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Borehole temperatures confirm global warming

Bore
Researchers use a drilling rig to bore into the earth in central Brazil, one of 616 borehole sites across the world.  
ENN



February 17, 2000
Web posted at: 2:54 p.m. EST (1954 GMT)

Temperature readings taken from more than 600 holes drilled into Earth's surface confirm that a 500-year warming trend accelerated in the latter half of the 20th century.

"Some 80 percent of that warming corresponds with the growth of industrialization," said Henry Pollack, a geology professor at the University of Michigan in Ann Arbor and co-author of the study in today's issue of Nature.

  MESSAGE BOARD
 

The study is the latest piece of evidence that indicates the warming trend in the latter half of the 20th century is without precedent in the past 400 to 1,000 years.

"We do not know of any combination of natural mechanisms that can explain this phenomenon," writes Jonathan Overpeck, a geoscientist at the University of Arizona in Tucson, in an accompanying Nature article.

"So we are left with the likelihood that human-induced global warming is under way, caused by emissions of 'greenhouse gases' such as carbon dioxide, and that the next century is going to see even greater warming," he added.

Pollack and colleagues carried out their analysis the results of which do not address the causes of the warming, they caution by lowering thermometers into holes drilled into Earth's surface, primarily at mining sites.

Global
The borehole study confirms that a 500-year warming trend accelerated in the latter half of the 20th century.  

The readings reveal how Earth's surface temperature has changed in the past. Temperatures at the surface penetrate Earth's crust; the longer a temperature exists at the surface, the deeper it penetrates.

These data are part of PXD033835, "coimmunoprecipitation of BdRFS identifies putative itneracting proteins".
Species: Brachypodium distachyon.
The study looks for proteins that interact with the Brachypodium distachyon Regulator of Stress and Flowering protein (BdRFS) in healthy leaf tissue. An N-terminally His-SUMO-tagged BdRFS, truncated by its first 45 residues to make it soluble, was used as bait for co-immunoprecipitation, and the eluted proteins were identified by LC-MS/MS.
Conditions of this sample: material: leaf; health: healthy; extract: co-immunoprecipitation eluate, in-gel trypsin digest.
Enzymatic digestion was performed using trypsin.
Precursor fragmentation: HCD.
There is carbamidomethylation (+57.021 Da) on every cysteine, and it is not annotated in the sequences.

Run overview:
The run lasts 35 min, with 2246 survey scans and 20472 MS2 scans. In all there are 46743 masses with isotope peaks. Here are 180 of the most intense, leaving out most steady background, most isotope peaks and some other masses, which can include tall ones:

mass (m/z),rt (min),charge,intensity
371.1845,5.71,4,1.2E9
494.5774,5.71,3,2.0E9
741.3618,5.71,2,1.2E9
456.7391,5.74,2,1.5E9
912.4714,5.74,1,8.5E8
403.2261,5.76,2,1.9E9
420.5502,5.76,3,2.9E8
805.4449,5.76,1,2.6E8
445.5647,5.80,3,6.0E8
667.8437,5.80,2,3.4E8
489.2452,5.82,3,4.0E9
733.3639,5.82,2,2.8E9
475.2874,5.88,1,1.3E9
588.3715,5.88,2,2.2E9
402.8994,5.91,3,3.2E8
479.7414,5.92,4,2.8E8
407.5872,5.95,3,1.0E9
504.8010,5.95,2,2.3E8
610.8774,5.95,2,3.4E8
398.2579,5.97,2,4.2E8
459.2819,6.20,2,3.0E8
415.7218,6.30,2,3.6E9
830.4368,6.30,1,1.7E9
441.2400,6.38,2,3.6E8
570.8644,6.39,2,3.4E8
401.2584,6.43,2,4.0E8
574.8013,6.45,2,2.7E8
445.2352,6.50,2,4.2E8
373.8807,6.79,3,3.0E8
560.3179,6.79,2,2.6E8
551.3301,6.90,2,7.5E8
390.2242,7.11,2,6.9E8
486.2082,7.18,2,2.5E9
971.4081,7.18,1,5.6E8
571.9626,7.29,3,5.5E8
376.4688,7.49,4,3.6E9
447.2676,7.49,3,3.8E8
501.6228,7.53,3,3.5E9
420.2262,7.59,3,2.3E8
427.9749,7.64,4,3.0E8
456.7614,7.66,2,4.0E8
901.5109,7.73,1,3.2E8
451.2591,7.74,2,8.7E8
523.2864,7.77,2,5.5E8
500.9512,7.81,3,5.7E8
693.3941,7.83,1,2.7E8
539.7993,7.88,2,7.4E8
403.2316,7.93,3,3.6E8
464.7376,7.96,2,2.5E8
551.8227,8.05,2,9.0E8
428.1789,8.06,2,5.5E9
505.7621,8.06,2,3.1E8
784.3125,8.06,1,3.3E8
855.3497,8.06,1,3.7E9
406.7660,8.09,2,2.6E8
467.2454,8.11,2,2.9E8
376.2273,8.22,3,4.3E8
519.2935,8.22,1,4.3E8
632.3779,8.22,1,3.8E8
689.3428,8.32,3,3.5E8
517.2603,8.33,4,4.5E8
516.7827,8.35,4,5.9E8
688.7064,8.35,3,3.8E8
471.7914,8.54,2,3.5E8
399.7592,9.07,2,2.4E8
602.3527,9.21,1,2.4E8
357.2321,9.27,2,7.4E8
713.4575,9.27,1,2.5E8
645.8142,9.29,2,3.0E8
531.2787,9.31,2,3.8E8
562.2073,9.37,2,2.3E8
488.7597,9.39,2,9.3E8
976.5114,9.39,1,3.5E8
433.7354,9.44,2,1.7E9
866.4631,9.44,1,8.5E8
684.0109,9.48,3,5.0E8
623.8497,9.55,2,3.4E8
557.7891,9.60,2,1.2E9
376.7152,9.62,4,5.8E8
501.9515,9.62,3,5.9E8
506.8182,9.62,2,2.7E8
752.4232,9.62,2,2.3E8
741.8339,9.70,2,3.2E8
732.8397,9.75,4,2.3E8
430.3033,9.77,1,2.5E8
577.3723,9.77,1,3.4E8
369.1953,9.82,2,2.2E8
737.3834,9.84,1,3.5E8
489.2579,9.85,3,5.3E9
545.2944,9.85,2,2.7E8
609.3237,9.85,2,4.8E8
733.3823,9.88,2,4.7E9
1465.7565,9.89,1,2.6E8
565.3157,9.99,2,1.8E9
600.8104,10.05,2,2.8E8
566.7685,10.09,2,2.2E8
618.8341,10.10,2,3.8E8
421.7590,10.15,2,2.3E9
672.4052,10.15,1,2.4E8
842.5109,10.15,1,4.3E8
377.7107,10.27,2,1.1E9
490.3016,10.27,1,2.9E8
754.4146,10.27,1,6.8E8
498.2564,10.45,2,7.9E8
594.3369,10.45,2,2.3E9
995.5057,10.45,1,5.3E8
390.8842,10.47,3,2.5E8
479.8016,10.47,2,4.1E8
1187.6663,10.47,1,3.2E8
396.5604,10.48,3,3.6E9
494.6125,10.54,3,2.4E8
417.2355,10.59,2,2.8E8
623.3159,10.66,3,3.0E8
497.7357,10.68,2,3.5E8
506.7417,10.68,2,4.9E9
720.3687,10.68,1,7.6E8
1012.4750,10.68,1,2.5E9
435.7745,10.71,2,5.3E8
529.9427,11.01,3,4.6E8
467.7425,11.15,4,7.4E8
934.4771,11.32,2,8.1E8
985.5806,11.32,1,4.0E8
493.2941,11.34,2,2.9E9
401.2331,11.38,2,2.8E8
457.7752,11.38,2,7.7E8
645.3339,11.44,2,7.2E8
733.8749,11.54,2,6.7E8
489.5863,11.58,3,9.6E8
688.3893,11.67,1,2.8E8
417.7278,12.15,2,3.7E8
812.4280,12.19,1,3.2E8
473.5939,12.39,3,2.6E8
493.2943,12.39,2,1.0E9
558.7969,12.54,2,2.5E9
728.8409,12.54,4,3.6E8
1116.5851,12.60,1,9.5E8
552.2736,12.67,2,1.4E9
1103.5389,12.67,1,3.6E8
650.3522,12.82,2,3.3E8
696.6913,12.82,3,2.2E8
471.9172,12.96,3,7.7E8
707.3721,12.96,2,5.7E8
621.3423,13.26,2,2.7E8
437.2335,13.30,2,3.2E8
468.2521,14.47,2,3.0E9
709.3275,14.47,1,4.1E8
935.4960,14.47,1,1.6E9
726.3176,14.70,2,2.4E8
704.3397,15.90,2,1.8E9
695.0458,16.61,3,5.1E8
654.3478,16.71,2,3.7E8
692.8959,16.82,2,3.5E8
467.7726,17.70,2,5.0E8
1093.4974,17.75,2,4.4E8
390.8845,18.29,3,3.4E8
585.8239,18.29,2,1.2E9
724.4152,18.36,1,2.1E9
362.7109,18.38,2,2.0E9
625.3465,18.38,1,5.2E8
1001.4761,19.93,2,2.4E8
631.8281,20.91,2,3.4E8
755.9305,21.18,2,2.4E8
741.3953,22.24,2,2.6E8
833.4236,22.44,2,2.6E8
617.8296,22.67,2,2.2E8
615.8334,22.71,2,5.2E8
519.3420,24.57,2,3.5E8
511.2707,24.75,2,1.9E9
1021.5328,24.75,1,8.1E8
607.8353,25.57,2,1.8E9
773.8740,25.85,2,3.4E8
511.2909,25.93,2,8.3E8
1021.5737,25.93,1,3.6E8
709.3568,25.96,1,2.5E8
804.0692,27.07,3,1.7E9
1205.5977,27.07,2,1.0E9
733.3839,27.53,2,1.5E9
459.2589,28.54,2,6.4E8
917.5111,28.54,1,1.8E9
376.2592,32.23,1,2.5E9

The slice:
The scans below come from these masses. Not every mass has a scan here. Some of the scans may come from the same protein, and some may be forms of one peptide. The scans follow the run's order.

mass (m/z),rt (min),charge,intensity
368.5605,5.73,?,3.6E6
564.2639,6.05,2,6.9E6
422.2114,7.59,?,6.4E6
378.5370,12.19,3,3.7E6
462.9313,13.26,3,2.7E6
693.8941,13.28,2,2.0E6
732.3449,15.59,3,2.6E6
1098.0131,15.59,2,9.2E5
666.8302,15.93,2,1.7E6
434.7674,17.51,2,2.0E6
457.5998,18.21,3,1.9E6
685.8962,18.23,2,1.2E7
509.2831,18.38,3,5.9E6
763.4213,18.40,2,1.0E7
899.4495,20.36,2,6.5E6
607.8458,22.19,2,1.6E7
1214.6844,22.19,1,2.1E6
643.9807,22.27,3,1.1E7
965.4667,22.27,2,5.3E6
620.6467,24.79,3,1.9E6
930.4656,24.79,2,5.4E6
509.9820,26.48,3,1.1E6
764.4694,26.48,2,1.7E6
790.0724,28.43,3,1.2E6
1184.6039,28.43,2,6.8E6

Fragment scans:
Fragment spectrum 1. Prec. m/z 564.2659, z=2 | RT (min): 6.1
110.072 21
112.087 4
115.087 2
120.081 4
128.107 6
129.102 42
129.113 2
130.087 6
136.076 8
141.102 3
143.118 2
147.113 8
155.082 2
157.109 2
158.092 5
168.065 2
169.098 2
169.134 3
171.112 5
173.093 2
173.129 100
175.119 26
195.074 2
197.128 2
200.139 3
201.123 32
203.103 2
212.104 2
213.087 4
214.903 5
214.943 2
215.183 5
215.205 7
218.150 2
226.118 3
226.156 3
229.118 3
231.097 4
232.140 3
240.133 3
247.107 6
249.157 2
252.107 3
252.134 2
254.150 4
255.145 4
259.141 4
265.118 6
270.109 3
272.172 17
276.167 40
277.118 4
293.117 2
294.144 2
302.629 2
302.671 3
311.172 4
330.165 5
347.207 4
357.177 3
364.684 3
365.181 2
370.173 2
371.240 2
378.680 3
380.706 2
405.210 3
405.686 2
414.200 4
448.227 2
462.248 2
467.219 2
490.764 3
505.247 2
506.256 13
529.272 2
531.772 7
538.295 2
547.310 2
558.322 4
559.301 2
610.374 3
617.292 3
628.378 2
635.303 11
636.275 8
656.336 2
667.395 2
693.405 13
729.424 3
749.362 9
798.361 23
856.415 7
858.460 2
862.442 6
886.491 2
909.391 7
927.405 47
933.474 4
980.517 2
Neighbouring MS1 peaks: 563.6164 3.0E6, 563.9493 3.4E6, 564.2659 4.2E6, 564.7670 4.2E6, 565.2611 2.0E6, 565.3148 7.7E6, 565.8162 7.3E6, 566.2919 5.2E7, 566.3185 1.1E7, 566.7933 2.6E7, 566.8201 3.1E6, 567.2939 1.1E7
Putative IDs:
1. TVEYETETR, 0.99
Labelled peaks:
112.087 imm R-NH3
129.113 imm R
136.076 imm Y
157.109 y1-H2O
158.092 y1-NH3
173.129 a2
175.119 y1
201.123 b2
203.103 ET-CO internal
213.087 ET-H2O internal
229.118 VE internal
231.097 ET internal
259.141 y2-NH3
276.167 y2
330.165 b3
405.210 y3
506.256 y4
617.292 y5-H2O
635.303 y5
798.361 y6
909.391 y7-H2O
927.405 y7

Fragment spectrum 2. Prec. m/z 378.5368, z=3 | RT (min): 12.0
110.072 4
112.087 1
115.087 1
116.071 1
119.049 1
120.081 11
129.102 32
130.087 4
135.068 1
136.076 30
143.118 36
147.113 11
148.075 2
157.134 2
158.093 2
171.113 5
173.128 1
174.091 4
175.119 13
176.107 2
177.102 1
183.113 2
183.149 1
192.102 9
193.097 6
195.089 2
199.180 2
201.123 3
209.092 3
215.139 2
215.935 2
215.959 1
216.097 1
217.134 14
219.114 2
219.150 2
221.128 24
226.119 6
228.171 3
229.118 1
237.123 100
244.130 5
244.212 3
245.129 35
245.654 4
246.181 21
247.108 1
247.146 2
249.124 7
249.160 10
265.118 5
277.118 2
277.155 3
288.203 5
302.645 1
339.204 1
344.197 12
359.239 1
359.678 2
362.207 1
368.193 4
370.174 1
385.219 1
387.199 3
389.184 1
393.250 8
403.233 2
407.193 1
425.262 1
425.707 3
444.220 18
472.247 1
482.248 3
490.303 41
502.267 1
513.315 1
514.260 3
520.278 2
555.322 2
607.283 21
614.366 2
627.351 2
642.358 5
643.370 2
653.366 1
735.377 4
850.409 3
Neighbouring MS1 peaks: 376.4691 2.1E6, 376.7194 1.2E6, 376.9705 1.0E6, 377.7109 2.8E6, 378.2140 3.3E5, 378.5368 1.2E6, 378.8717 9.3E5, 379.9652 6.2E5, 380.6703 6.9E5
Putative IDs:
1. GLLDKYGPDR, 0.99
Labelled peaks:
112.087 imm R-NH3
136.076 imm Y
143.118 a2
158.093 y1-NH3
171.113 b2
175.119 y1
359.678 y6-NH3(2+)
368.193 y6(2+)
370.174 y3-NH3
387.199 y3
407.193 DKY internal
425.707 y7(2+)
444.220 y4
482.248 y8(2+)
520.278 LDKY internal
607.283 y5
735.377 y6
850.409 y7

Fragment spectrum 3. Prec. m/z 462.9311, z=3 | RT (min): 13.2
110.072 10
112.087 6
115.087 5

Daily, weekly and even monthly temperatures do not penetrate more than a few meters, but century-long temperatures propagate slowly down, reaching a depth of about 492 feet (150 meters) in 100 years and 1,640 feet (500 meters) in 1,000 years.

"So the upper 500 meters of the crust is an archive of what has taken place over the past 1,000 years," said Pollack. "We send a thermometer down and take the temperature at a number of depths along the way, establishing a profile of temperature down the borehole."

The borehole method complements other systems of temperature analysis such as tree-ring data and ice cores. While other proxies do a good job of showing year-to-year variation, the borehole method shows a robust long-term trend, said Pollack.

Borehole temperatures in Pollack's study also show greater warming over the past 500 years than temperatures calculated by other means. "My hunch is boreholes do a better job of establishing long-term trends," he said.

Copyright 2000, Environmental News Network, All Rights Reserved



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RELATED SITES:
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